An overview of the history and contemporary development of the field of corrections. Upon successful completion of this course, students will be able to articulate philosophies of punishment, discuss correctional law and inmate rights, and evaluate correctional programs to rehabilitate correctional clients.

PSYC 209 Social Psychology

The purpose of this course is to introduce the field of social psychology. There are three major sub-goals: (1) To introduce the ways in which social psychologists think about and approach the world. One of the recurring themes will be that social psychology relies on experimental studies of the social processes that surround us in everyday life. The results of such experiments sometimes do, and sometimes do not, support intuitions that people might have about social behavior. (2) To introduce the body of knowledge and underlying principles that currently exist in the field. (3) To encourage thought about the implications of social-psychological research for daily life. Prerequisites: SOC 100 or PSYC 131.

PSYC 240 Theories of Personality

This course focuses on the principles and theories of normal personality development and adjustment, with emphasis on stress, coping skills and communication. By completing this course, students should be able to explain how to cope with common problems encountered at each stage of the adult lifecycle, demonstrate an awareness of how to derive greater fulfillment from his/her relationships with others, show improved communication skills by learning the basic ways people communicate, and identify his/her own needs and motives, and analyze how these impact on our relationships by discussing the role of childhood experiences, physical constitution, and the environment in forming our needs and motives. Prerequisites: PSYC 131.

SOC 320 Social Organizations

A study of the structures and processes of social organization – from the small group to complex bureaucratic institutions. Attention will be devoted to exploring the nature of life in an “organizational society” and the relationship of organizations to their social, cultural, political, economic, and natural environment. Those who successfully complete the course will be able to identify basic principles of social organizations, as well as to analyze and evaluate specific organizations. Prerequisites: SOC 100.

Choose one of the following:

CJ 347 Research Methods in Criminal Justice

This course provides students with the fundamental tools for evaluating, designing and implementing basic and applied empirical research within the area of criminal justice. This course will provide students with an introduction to research methods in criminal justice and criminology, with applications to both pure and applied research. The course provides a basic conceptual framework for understanding and interpreting criminal justice research as well as designing, conducting, and evaluating research projects. The association between theories and research methods used in the study of criminal justice is explored through a variety of related data sources. Topics covered include: the principles of research design; problems of inference; survey design; and basic methods of data analysis. Students will obtain hands-on experience in project design and data analysis. Prerequisites CJ231, CJ260, CJ316 & CJ307.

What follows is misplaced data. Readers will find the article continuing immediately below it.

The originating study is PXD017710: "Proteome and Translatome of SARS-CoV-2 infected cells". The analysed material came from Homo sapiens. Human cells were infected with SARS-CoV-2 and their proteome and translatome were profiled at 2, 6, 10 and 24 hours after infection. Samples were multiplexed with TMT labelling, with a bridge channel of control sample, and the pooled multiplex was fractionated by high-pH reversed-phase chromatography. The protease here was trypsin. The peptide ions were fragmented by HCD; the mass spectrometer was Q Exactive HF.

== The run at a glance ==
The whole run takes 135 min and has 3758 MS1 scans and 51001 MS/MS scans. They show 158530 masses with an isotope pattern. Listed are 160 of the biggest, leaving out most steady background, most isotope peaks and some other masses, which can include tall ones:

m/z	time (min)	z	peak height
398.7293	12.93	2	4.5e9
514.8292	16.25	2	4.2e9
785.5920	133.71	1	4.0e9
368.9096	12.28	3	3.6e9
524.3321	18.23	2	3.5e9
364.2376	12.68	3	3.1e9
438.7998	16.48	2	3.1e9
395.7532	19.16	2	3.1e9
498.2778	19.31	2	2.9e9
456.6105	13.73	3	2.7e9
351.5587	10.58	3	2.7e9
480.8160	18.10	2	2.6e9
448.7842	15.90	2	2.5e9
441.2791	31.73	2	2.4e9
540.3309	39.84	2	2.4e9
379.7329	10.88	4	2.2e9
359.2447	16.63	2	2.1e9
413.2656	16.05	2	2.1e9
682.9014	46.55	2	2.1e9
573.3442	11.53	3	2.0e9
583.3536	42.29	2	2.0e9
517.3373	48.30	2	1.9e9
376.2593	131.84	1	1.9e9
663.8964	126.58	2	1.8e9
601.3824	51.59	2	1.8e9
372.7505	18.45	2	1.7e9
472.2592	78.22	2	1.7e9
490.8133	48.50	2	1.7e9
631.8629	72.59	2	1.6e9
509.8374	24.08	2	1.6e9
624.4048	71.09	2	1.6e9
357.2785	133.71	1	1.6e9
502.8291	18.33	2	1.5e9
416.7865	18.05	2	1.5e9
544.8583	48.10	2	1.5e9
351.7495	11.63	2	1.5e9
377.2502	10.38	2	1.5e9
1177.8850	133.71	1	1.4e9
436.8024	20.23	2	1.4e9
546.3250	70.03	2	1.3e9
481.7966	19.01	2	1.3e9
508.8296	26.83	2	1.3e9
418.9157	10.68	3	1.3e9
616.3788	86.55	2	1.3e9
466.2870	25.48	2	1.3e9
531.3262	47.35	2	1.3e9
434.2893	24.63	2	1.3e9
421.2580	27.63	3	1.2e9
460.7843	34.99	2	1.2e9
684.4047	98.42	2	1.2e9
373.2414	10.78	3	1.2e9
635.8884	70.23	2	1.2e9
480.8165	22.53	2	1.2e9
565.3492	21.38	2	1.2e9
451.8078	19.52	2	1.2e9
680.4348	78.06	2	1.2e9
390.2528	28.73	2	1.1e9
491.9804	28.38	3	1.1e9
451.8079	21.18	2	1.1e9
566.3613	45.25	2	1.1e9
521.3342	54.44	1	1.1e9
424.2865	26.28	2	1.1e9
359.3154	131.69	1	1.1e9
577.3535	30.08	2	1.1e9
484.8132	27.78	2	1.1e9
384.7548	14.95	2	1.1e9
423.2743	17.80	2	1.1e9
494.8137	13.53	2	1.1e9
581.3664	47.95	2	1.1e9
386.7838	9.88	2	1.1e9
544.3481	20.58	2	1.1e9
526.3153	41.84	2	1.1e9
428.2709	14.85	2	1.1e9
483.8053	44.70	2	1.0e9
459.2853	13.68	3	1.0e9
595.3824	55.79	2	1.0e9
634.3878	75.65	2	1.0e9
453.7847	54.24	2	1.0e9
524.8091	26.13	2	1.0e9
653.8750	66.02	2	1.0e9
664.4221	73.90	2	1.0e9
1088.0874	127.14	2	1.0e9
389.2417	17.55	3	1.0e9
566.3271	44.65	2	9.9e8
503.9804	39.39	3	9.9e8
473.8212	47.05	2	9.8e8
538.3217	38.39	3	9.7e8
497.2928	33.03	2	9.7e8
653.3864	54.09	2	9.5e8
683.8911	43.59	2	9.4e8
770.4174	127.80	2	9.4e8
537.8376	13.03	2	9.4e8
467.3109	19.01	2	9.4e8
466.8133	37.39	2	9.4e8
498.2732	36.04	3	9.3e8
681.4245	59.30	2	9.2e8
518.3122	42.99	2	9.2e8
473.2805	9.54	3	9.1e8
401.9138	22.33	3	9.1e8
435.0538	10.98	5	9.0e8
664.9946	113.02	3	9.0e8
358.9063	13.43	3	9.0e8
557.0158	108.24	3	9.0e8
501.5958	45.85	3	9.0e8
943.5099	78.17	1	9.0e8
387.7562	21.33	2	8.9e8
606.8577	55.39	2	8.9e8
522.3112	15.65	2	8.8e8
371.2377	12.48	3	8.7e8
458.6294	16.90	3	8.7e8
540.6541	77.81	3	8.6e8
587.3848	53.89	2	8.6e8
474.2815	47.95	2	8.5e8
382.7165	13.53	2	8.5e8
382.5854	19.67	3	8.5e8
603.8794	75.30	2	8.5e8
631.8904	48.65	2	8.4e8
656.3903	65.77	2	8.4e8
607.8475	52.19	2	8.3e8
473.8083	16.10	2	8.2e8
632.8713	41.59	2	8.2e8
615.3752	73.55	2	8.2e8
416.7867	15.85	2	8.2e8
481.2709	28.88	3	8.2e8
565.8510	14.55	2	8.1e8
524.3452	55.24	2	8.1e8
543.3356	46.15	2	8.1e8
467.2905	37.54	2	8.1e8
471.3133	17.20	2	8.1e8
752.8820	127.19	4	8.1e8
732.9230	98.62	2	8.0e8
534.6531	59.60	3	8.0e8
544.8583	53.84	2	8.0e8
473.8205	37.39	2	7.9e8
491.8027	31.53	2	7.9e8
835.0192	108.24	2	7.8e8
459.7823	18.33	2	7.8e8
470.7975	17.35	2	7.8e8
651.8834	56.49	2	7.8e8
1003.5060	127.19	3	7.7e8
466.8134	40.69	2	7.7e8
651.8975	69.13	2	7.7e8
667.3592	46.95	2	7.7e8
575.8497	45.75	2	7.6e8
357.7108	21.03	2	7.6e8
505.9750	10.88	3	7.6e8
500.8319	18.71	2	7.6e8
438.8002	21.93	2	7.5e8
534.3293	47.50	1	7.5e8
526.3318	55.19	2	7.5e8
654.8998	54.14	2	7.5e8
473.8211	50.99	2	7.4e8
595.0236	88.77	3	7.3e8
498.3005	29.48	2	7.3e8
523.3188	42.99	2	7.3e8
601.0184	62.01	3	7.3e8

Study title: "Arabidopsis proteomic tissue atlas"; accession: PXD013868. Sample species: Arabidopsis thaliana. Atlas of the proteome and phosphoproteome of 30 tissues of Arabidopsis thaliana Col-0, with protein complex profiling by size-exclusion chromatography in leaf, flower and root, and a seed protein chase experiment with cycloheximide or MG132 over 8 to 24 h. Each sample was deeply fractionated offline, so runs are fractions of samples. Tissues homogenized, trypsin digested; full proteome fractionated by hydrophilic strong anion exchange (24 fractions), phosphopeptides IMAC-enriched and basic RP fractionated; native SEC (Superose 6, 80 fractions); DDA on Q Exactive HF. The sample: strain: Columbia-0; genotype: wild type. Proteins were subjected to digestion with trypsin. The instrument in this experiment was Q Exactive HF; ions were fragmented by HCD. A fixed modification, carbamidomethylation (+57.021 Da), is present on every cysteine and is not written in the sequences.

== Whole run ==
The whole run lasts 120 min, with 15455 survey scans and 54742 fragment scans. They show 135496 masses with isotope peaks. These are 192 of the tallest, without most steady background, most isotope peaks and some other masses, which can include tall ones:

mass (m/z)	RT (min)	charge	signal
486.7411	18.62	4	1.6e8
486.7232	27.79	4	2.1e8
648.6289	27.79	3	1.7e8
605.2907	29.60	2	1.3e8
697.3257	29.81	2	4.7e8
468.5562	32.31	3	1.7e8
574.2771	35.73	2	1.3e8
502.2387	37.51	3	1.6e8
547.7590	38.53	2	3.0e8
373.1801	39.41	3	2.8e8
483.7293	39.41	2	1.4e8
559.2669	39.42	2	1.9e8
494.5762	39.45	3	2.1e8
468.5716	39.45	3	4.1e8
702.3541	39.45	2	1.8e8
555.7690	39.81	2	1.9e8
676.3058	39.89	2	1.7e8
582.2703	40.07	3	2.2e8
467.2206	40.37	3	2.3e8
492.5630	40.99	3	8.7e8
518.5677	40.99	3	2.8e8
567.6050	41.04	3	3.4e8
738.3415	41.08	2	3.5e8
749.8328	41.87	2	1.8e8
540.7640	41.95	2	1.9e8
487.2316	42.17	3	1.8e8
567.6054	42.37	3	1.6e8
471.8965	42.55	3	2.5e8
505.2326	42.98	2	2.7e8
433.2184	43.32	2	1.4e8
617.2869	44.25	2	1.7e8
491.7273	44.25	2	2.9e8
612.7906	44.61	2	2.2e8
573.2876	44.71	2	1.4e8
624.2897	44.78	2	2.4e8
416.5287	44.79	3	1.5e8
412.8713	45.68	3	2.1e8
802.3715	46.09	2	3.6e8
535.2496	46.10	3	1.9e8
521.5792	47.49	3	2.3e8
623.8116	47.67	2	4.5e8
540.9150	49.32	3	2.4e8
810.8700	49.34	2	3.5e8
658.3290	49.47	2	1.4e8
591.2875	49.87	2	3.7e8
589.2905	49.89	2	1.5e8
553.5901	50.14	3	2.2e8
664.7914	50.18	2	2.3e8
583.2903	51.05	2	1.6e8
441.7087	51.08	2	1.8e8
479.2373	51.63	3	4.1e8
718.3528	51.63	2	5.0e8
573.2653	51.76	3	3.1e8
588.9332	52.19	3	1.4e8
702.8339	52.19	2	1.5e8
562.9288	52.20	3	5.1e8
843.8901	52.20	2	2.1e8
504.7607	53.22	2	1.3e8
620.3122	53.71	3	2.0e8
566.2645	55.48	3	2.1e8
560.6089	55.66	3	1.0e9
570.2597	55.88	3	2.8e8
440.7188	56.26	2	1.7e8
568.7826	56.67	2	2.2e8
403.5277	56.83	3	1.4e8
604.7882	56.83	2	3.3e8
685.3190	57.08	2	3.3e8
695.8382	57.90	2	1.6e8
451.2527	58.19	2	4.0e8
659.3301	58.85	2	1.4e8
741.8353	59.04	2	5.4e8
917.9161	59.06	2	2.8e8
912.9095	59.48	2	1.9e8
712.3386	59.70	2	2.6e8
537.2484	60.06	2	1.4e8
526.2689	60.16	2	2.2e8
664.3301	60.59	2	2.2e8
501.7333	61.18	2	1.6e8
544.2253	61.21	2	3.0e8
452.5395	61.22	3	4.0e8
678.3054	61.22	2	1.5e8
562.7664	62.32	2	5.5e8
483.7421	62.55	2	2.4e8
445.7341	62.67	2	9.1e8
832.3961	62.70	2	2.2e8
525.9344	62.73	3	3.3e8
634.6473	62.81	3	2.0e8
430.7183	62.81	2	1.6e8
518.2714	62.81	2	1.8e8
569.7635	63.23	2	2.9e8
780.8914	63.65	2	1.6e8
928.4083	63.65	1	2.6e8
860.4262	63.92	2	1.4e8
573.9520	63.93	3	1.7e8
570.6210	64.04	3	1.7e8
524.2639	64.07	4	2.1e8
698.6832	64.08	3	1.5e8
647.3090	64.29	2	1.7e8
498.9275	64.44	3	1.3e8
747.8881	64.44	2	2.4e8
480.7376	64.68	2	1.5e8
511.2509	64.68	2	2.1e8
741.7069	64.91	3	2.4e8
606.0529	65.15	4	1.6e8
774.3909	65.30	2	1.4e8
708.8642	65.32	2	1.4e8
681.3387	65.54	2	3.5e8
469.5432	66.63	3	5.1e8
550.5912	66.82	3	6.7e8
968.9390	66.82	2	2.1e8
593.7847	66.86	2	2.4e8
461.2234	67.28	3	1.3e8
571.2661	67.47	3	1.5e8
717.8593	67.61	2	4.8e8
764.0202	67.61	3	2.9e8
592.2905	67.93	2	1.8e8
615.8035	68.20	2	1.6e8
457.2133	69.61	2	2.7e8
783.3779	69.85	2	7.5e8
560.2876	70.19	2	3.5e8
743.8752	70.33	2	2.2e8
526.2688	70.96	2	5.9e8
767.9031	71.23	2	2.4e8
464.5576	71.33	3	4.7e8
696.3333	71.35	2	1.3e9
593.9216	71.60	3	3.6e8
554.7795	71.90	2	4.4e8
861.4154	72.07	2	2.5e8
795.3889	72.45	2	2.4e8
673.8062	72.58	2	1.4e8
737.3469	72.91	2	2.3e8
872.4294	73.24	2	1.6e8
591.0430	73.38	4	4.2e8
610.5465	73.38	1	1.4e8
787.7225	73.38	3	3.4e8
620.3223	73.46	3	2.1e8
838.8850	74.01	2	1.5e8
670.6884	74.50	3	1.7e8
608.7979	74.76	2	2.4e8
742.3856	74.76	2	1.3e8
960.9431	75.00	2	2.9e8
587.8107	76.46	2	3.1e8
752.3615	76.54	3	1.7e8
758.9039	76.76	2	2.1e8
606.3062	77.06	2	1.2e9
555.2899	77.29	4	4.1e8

PSYC 347 Research Methods in Psychology

This course teaches the basic principles and practices of the scientific method as applied to the behavioral sciences. By completing this course, students will be able to conduct a research project through all of its stages, including research design, implementation, analysis of results, and draft of a research paper. Students should also demonstrate proficiency in the broad research skills necessary for creating and testing hypotheses and in the evaluation of research in business, economics, psychology, sociology, criminal justice, education and biology.

Wesleyan Studies

Wesleyan Studies is the general education curriculum at IW.
Rhetorical Foundations
Quantitative and Scientific Reasoning
Creativity
Understanding Self and Society
Individuals and Society/Groups
Global Awareness
Service Learning

Rhetorical Foundations

ENG 109 College Composition (WI)
ENG 110 College Research (WI)
COMM 147 Introduction to Public Speaking

Quantitative and Scientific Reasoning

Math – complete Math for Life, Elementary Stats, Pre-Calculus, or Calculus
Science – complete one Natural or Physical Science course with lab

Creativity

Complete two classes, one theory-based and performance-based

Understanding Self and Society

Complete two classes from a choice of Religion/Philosophy/History/English/Economics. Must be from two different categories.

Individuals and Society/Groups

Complete one class from a pool of Psychology or Sociology options.

Global Awareness

WS 300 Global Issues

Service Learning

WS 320 Leadership and Service

Learn more about the details of Wesleyan Studies

GRADUATION REQUIREMENTS

  1. Complete all Wesleyan Studies, support and major courses and requirements with an overall GPA of 2.0
  2. Complete a minimum of 120 credit hours, with at least 30 upper level credits
  3. Complete at least 30 credit hours from Iowa Wesleyan University

All degree requirements are subject to change. Please see the current Undergraduate Course Catalog for degree requirements

FINANCING YOUR EDUCATION

  • Federal Financial Aid
  • Military/Veteran’s Benefits
  • Tuition Reimbursement/Employer Assistance Programs
  • Payment Plans

Discover more details regarding options to finance your education at Financial Aid Information